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April 4, 2018  Tags:   Posted in: SPLC  Comments Closed

GAIN Community Team | Senior Persons Living Connected

The Geriatric Assessment and Intervention Network (GAIN) Clinic is a network of coordinated health care services that provide clinical care and education. A team of health care professionals work collaboratively with patients and families where health concerns may threaten a persons ability to live independently.

GAIN is a collaboration between 12 health care providers, including the Central EastCommunity Care Access Centre(CE CCAC) and the Central EastLocal Health Integration Network(CE LHIN).

Senior Persons Living Connected partners closely with The Scarborough Hospital, Rouge Valley Health System, and Carefirst Seniors & Community Association located in Scarborough, Ontario.

Our team consists of:

Our team speaks English, Italian, French, Mandarin, Cantonese, Korean, Arabic,Punjabi, Urdu,Tagalog, Filipinoand Tamil to assist with communication if necessary.

Our team will carry out a geriatric assessment, which is an appointment where illnesses are identified and treated. The GAIN team will also look at other areas that may affect a seniors life, such as self-care, brain function, physical ability,education and support for caregivers.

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GAIN Community Team | Senior Persons Living Connected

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SPLC Targets Feminist Scholar Christina Hoff Sommers | The …

The Southern Poverty Law Center is at it again. In a report on Male Supremacy, an ideology that the group says advocates for the subjugation of women, it included American Enterprise Institute scholar Christina Hoff Sommers, calling her someone who gives mainstream and respectable face to some [Mens Rights Activist] concerns. Sommers told THE WEEKLY STANDARD that she finds her inclusion in this report quite surprising.

I completely reject that,” Sommers said. “This is a group I used to admire. They once went after Klan members and Nazis and now [they go after] people like Ben Carson and Ayaan Hirsi Ali. Its absurd. She adds that the SPLC has no evidence for the suggestion that she gives mainstream and respectable face to male supremacy:. Theyre blacklisting in place of engaging with arguments. They blacklist you, rather than try to refute you.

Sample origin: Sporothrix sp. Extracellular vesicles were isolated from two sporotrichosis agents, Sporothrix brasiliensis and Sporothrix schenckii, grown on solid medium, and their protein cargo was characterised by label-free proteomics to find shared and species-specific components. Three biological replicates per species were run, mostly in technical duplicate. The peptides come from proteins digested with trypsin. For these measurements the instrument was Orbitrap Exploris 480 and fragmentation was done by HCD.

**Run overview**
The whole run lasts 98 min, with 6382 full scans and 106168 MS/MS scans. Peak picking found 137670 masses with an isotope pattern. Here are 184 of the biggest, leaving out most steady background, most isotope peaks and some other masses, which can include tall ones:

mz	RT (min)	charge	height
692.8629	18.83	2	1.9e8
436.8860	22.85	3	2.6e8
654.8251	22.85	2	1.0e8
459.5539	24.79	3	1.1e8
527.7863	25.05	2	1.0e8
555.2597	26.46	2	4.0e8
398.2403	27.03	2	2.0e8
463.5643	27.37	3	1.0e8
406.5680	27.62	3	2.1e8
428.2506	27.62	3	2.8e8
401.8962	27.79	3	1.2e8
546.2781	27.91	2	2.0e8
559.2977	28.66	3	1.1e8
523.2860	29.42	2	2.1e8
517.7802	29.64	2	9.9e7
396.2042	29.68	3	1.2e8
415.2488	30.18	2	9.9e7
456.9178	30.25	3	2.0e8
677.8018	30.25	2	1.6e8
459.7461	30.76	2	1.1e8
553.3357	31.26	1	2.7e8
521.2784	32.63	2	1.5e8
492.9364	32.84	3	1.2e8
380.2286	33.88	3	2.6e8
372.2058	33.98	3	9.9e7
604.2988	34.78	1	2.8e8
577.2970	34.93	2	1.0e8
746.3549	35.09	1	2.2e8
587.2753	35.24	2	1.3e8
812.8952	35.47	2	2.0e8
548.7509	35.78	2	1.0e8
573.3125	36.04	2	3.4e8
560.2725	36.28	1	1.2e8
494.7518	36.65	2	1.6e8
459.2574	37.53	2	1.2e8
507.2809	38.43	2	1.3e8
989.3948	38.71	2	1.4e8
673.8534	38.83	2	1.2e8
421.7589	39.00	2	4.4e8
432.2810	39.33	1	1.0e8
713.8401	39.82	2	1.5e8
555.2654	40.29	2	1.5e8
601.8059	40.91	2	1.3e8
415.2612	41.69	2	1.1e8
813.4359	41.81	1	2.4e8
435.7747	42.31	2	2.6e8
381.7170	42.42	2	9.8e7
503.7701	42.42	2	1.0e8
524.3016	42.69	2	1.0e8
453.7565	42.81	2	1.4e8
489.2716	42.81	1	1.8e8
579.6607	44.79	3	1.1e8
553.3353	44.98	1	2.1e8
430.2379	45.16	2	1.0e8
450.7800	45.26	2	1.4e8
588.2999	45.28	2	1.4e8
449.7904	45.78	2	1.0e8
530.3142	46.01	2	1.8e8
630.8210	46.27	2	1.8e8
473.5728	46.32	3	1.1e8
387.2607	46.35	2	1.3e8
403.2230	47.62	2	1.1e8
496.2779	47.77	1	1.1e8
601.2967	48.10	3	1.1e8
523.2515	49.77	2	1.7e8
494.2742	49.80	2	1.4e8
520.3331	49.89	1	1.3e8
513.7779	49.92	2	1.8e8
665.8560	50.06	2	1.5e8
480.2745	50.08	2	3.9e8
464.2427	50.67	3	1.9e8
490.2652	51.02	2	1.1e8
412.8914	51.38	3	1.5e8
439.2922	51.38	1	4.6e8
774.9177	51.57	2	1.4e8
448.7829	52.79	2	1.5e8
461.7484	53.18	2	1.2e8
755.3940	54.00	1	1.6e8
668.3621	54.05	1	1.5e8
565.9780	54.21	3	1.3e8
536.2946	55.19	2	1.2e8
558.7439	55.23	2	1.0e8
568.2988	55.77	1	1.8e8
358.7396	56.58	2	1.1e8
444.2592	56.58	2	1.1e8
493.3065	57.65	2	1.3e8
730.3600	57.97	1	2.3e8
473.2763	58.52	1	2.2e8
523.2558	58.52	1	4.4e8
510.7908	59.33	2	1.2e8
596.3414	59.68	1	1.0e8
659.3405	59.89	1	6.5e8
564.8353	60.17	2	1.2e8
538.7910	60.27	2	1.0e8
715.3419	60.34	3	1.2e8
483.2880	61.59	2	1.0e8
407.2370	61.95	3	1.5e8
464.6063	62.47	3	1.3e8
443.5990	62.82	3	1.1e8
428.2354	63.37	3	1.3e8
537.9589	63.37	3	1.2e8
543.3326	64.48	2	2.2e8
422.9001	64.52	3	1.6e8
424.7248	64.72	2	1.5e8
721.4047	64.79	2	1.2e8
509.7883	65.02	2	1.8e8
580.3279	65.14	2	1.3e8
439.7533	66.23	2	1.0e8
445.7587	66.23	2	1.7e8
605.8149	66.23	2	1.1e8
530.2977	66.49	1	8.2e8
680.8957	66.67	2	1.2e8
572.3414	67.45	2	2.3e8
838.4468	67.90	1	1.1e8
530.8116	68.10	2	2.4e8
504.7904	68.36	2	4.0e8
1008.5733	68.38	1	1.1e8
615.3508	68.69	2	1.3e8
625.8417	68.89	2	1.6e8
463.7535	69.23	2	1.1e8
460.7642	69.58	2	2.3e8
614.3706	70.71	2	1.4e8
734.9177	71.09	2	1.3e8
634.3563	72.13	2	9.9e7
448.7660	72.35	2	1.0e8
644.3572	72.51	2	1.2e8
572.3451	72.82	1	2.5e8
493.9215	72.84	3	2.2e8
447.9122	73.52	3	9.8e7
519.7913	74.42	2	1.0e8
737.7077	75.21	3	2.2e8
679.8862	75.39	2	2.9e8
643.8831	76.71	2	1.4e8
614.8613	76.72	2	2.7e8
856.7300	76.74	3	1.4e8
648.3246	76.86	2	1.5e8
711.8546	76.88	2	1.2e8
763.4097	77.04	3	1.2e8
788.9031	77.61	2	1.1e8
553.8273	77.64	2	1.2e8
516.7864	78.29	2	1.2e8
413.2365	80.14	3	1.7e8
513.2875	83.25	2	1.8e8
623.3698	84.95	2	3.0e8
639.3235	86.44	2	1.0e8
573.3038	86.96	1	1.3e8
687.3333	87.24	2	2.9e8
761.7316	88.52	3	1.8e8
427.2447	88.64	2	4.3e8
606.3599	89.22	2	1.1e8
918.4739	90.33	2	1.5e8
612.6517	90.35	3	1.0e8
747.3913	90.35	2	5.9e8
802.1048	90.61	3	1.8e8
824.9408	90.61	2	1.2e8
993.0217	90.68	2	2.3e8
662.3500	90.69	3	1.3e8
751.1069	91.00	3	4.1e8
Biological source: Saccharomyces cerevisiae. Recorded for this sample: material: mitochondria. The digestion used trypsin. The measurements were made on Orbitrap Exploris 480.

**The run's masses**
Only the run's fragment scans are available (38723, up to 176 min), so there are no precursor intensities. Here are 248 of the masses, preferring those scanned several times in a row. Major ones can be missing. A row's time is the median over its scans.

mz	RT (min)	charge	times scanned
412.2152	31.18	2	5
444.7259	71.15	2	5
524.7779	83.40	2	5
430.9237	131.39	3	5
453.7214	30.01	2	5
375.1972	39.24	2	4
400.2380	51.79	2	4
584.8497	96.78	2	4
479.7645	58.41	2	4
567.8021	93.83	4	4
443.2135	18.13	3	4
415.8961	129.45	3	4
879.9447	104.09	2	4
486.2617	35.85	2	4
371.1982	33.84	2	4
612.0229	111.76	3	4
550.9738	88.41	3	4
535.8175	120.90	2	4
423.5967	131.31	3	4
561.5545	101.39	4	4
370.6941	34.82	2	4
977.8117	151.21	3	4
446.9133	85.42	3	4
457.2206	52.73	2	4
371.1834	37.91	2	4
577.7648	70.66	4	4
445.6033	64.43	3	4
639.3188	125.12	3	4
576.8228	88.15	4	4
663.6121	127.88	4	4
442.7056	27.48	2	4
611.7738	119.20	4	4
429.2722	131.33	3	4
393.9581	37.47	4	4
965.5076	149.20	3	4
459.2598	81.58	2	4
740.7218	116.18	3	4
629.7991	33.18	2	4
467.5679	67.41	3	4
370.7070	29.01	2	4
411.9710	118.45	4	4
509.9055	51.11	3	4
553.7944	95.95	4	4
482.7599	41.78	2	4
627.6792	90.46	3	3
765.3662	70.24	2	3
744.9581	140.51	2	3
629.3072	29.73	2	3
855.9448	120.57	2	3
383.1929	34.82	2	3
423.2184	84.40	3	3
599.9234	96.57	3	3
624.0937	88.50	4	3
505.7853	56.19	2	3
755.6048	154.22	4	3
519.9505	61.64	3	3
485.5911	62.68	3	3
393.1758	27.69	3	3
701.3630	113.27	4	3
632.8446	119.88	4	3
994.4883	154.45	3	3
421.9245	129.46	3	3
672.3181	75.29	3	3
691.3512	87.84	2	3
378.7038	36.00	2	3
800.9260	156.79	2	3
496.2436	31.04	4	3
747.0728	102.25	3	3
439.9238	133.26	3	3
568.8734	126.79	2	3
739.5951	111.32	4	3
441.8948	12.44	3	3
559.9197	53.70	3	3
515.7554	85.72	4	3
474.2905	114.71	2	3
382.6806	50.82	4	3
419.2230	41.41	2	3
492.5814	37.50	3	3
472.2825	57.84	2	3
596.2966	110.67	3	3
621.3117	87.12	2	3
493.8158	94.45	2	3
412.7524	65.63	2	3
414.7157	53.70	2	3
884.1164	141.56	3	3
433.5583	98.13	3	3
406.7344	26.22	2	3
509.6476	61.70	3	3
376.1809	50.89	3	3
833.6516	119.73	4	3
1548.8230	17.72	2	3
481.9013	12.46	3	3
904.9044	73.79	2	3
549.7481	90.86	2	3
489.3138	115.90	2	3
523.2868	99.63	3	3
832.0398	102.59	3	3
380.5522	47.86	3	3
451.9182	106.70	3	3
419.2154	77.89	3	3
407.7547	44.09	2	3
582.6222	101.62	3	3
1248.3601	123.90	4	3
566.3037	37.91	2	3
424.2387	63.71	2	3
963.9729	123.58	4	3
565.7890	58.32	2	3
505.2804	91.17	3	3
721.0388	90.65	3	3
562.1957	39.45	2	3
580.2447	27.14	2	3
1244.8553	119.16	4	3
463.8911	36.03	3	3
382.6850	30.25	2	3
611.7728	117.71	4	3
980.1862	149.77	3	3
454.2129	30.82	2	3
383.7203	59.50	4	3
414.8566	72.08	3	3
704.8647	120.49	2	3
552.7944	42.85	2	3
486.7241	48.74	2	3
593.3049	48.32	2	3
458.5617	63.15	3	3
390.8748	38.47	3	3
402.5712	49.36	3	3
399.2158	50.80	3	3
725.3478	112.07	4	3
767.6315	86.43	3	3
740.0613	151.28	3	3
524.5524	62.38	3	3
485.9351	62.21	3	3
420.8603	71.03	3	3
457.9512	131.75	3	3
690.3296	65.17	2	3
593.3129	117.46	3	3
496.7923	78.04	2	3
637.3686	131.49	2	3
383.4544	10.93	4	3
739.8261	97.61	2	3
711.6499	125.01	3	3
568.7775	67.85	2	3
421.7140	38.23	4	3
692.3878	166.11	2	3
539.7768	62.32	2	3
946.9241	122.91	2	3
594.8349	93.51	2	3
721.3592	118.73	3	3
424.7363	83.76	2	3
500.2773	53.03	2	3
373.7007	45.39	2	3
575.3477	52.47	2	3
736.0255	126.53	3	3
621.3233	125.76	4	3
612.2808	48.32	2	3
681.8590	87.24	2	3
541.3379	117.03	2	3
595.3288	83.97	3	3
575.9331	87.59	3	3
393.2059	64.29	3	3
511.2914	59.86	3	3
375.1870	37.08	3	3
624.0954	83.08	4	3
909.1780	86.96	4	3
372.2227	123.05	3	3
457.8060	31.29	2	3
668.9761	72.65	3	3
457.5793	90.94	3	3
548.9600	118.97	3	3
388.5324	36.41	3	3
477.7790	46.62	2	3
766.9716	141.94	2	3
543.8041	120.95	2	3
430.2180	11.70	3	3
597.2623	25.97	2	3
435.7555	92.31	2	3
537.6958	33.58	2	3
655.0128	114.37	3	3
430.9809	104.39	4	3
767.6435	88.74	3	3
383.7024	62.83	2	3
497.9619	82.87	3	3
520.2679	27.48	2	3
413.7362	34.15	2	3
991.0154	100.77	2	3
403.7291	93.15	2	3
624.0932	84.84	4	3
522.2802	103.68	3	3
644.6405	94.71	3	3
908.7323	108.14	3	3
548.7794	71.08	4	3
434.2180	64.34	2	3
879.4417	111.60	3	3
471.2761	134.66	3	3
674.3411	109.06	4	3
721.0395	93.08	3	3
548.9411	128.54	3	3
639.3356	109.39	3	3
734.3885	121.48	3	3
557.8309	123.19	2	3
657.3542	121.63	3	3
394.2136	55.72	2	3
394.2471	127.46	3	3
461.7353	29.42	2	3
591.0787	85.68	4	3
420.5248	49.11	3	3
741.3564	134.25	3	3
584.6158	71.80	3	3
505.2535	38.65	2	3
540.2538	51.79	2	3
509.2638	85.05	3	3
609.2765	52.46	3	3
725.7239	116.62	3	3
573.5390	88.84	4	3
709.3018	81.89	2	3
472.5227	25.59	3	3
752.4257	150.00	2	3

Sommers thinks that theyre talking about some of the work that Ive done on boys. I wrote an article for the New York Times a few years ago called The Boys at the Backand it won an award from a feminist organization.

The AEI scholar finds herself in a precarious position: Theres a mens rights activist group, A Voice for Men, and theyve made videos attacking me, calling me a crypto-misandrist, or something of the sort. So Im attacked by this MRA group for being a female supremacist, and then Im attacked by the Southern Poverty Law Center for being a Male Supremacist. I dont take either seriously.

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SPLC Targets Feminist Scholar Christina Hoff Sommers | The …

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SPLC Thinks ‘Factual Feminist’ Christina Hoff Sommers …

Sommers: Im a facts and logic supremacist.

The Southern Poverty Law Center (SPLC), known for targeting right-leaning thinkers and organizations, included Factual Feminist Christina Hoff Sommers in its report on male supremacy, which the group describes as a hateful ideology advocating for the subjugation of women.

They contend Hoff Sommers legitimizes male supremacy.

The SPLC wrote (emphasis mine):

The mens rights movement has a dedicated international following, including in the United Kingdom and in Australia. Women, too, have helped give the mens rights movement a veneer of even-handedness. Prominent MRAs [Mens Right Activists] also include anti-feminist female voices, such as popular Canadian YouTube personality Karen Straughan, American psychologist Helen Smith, and the former head of a domestic-violence shelter for women, the British Erin Pizzey. Mens rights issues also overlap with the rhetoric of equity feminists like Christina Hoff Sommers, who give a mainstream and respectable face to some MRA concerns.

Sommers has a PhD in philosophy, is a resident scholar at the American Enterprise Institute (AEI), and hosts the video blog, The Factual Feminist. Yes, Sommers is a feminist, but I guess the left hates her so much because she takes an unbiased approach to issues radical feminists think exist here in America.

She spoke to The Weekly Standard about her inclusion in the report:

I completely reject that, Sommers said. This is a group I used to admire. They once went after Klan members and Nazis and now [they go after] people like Ben Carson and Ayaan Hirsi Ali. Its absurd. She adds that the SPLC has no evidence for the suggestion that she gives mainstream and respectable face to male supremacy:. Theyre blacklisting in place of engaging with arguments. They blacklist you, rather than try to refute you.